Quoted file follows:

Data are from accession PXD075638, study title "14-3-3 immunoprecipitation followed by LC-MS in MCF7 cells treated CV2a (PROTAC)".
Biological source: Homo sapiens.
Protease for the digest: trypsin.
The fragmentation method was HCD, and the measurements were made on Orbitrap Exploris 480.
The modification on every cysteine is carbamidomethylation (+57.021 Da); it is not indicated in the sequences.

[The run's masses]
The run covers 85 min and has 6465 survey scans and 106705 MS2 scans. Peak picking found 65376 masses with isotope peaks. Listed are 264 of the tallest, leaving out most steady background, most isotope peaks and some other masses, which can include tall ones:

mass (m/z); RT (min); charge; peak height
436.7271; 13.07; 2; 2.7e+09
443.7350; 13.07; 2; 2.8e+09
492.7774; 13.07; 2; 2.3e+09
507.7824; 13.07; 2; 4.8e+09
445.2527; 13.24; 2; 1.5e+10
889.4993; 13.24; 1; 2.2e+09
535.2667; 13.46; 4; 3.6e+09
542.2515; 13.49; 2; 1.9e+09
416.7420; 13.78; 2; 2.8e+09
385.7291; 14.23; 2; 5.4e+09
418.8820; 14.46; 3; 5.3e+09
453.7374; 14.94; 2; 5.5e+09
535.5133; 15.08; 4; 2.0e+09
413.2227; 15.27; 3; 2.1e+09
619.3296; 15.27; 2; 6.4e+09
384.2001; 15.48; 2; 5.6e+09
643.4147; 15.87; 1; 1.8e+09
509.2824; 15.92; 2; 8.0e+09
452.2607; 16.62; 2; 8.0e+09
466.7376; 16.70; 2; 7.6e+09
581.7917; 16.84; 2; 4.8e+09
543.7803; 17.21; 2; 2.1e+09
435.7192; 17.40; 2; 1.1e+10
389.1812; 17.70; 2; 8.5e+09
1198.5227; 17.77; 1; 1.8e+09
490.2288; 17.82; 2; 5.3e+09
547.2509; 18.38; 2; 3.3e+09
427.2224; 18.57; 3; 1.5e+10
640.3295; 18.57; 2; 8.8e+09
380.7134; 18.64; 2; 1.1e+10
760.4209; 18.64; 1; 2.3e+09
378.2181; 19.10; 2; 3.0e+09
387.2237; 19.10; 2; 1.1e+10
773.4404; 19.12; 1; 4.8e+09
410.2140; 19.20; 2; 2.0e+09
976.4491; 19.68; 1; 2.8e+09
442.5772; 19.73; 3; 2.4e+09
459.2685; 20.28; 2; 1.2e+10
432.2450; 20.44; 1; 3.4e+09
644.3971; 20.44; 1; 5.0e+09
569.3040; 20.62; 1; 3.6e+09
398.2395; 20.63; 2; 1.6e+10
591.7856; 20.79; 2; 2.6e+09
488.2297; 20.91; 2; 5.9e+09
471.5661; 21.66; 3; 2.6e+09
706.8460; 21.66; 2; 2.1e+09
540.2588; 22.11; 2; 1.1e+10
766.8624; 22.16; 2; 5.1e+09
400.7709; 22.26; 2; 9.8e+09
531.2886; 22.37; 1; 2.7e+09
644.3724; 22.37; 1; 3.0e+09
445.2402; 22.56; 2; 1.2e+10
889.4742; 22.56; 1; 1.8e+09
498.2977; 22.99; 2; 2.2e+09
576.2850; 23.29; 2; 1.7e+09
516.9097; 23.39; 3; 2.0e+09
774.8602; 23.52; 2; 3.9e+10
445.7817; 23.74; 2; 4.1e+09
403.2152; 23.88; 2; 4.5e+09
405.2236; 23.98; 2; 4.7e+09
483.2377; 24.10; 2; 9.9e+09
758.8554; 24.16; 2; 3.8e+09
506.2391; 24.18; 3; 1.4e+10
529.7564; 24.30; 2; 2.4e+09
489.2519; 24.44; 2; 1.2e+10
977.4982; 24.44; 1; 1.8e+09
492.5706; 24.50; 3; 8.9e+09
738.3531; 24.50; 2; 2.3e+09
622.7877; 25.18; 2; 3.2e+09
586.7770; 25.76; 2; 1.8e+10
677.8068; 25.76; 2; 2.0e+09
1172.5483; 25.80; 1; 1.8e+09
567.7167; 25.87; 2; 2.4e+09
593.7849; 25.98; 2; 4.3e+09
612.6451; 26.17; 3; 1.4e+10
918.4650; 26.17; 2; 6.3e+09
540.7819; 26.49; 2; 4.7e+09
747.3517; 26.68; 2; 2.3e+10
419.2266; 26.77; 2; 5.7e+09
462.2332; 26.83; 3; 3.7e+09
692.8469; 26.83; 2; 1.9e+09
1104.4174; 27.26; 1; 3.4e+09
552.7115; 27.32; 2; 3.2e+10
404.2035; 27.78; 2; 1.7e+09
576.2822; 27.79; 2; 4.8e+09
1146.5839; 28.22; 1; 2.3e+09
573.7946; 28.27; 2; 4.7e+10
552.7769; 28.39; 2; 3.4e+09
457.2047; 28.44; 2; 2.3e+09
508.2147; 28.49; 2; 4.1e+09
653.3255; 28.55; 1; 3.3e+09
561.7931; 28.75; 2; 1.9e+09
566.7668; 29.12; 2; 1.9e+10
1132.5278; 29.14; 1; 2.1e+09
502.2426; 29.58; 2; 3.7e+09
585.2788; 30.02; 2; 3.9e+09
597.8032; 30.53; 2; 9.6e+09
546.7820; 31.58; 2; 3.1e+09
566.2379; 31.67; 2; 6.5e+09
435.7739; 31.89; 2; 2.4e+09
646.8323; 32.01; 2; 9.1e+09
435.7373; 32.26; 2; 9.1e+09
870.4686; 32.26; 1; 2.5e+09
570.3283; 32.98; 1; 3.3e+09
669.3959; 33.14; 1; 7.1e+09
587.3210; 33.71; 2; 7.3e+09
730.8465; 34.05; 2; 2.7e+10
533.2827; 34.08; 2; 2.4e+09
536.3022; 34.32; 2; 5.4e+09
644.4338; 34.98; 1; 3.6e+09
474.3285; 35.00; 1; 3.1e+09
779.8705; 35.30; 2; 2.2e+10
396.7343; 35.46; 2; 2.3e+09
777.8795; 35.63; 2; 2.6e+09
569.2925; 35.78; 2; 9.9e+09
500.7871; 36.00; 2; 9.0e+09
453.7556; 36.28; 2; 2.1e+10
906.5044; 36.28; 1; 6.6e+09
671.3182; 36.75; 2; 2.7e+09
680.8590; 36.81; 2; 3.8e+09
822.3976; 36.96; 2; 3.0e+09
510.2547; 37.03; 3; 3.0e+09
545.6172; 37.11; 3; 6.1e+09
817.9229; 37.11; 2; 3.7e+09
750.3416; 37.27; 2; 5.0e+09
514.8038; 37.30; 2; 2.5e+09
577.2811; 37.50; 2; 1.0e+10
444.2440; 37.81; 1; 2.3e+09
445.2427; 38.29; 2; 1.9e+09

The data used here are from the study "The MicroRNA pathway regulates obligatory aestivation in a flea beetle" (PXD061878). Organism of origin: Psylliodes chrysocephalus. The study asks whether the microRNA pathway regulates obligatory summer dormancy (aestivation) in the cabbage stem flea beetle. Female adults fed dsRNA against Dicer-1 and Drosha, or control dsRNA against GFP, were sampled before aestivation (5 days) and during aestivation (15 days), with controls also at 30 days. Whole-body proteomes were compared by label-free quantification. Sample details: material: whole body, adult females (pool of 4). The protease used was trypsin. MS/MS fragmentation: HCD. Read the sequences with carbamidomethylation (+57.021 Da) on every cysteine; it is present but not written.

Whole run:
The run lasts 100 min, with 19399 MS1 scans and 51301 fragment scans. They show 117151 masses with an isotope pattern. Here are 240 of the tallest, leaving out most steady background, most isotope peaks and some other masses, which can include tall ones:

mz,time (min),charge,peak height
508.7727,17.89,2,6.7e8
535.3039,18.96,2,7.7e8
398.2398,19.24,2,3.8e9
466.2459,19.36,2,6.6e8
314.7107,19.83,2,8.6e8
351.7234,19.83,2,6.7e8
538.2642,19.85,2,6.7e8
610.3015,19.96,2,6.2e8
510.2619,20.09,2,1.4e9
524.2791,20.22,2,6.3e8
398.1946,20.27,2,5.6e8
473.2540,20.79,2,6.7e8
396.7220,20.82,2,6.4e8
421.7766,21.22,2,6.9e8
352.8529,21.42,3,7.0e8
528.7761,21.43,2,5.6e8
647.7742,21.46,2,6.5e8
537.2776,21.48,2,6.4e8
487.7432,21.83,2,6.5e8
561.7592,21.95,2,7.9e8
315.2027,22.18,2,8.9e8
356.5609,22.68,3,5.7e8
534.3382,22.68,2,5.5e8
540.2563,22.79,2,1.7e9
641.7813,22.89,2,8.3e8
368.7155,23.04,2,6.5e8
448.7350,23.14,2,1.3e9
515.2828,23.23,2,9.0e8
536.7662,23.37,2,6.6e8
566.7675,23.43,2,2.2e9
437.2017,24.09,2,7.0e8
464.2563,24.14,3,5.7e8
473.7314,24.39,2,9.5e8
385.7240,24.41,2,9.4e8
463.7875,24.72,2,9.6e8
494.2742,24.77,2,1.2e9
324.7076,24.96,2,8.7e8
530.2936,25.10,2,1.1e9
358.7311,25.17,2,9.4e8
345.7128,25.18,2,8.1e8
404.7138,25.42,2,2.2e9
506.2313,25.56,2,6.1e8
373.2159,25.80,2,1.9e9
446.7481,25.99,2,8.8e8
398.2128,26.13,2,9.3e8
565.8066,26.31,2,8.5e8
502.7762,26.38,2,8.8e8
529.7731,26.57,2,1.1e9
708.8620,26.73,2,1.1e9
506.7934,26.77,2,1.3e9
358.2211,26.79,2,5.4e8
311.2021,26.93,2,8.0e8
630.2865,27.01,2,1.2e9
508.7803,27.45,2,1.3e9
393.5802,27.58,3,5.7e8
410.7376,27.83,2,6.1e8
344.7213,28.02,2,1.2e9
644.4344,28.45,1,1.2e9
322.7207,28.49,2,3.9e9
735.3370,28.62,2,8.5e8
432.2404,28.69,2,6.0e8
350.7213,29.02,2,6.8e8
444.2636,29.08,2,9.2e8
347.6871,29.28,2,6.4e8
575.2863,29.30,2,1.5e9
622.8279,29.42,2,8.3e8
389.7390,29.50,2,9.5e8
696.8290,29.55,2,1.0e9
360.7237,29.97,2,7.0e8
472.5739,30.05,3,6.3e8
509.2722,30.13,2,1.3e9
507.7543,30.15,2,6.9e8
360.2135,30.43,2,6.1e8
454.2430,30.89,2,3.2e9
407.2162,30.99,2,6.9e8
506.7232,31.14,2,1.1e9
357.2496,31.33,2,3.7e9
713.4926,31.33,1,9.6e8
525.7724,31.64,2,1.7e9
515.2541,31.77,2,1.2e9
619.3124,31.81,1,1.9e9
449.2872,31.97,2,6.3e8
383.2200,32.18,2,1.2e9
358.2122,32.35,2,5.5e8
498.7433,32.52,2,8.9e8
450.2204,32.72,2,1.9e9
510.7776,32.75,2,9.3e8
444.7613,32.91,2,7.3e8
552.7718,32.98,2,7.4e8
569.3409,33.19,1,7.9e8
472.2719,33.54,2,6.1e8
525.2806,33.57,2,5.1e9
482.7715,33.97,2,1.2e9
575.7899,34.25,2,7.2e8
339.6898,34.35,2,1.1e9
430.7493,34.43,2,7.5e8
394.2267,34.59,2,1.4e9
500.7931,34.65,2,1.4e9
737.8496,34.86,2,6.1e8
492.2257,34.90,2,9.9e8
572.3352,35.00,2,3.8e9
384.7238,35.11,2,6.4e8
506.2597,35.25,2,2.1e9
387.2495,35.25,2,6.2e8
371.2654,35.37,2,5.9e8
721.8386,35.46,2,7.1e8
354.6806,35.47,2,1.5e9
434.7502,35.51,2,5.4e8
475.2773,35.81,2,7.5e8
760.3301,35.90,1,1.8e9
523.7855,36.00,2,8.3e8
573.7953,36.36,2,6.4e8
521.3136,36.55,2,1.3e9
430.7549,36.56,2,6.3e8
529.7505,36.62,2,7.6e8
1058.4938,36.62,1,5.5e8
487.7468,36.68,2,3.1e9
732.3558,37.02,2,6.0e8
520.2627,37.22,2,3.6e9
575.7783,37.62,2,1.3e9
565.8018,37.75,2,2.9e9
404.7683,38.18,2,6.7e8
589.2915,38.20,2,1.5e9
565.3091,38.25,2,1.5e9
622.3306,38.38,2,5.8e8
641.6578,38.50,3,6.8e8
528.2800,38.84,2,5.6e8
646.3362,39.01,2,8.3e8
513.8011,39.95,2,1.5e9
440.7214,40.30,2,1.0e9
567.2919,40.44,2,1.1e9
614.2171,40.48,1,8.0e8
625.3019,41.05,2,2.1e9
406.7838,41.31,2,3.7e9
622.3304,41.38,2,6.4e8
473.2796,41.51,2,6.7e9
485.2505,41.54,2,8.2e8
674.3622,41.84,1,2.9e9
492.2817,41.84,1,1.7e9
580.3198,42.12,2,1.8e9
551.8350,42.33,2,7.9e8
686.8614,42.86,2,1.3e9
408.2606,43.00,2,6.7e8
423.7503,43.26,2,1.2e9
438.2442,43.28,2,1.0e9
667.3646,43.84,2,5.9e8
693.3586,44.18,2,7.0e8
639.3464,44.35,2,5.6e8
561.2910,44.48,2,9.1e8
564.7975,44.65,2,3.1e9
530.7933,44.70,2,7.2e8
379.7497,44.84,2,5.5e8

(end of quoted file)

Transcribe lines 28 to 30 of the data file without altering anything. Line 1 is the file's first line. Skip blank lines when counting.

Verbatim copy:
466.7376; 16.70; 2; 7.6e+09
581.7917; 16.84; 2; 4.8e+09
543.7803; 17.21; 2; 2.1e+09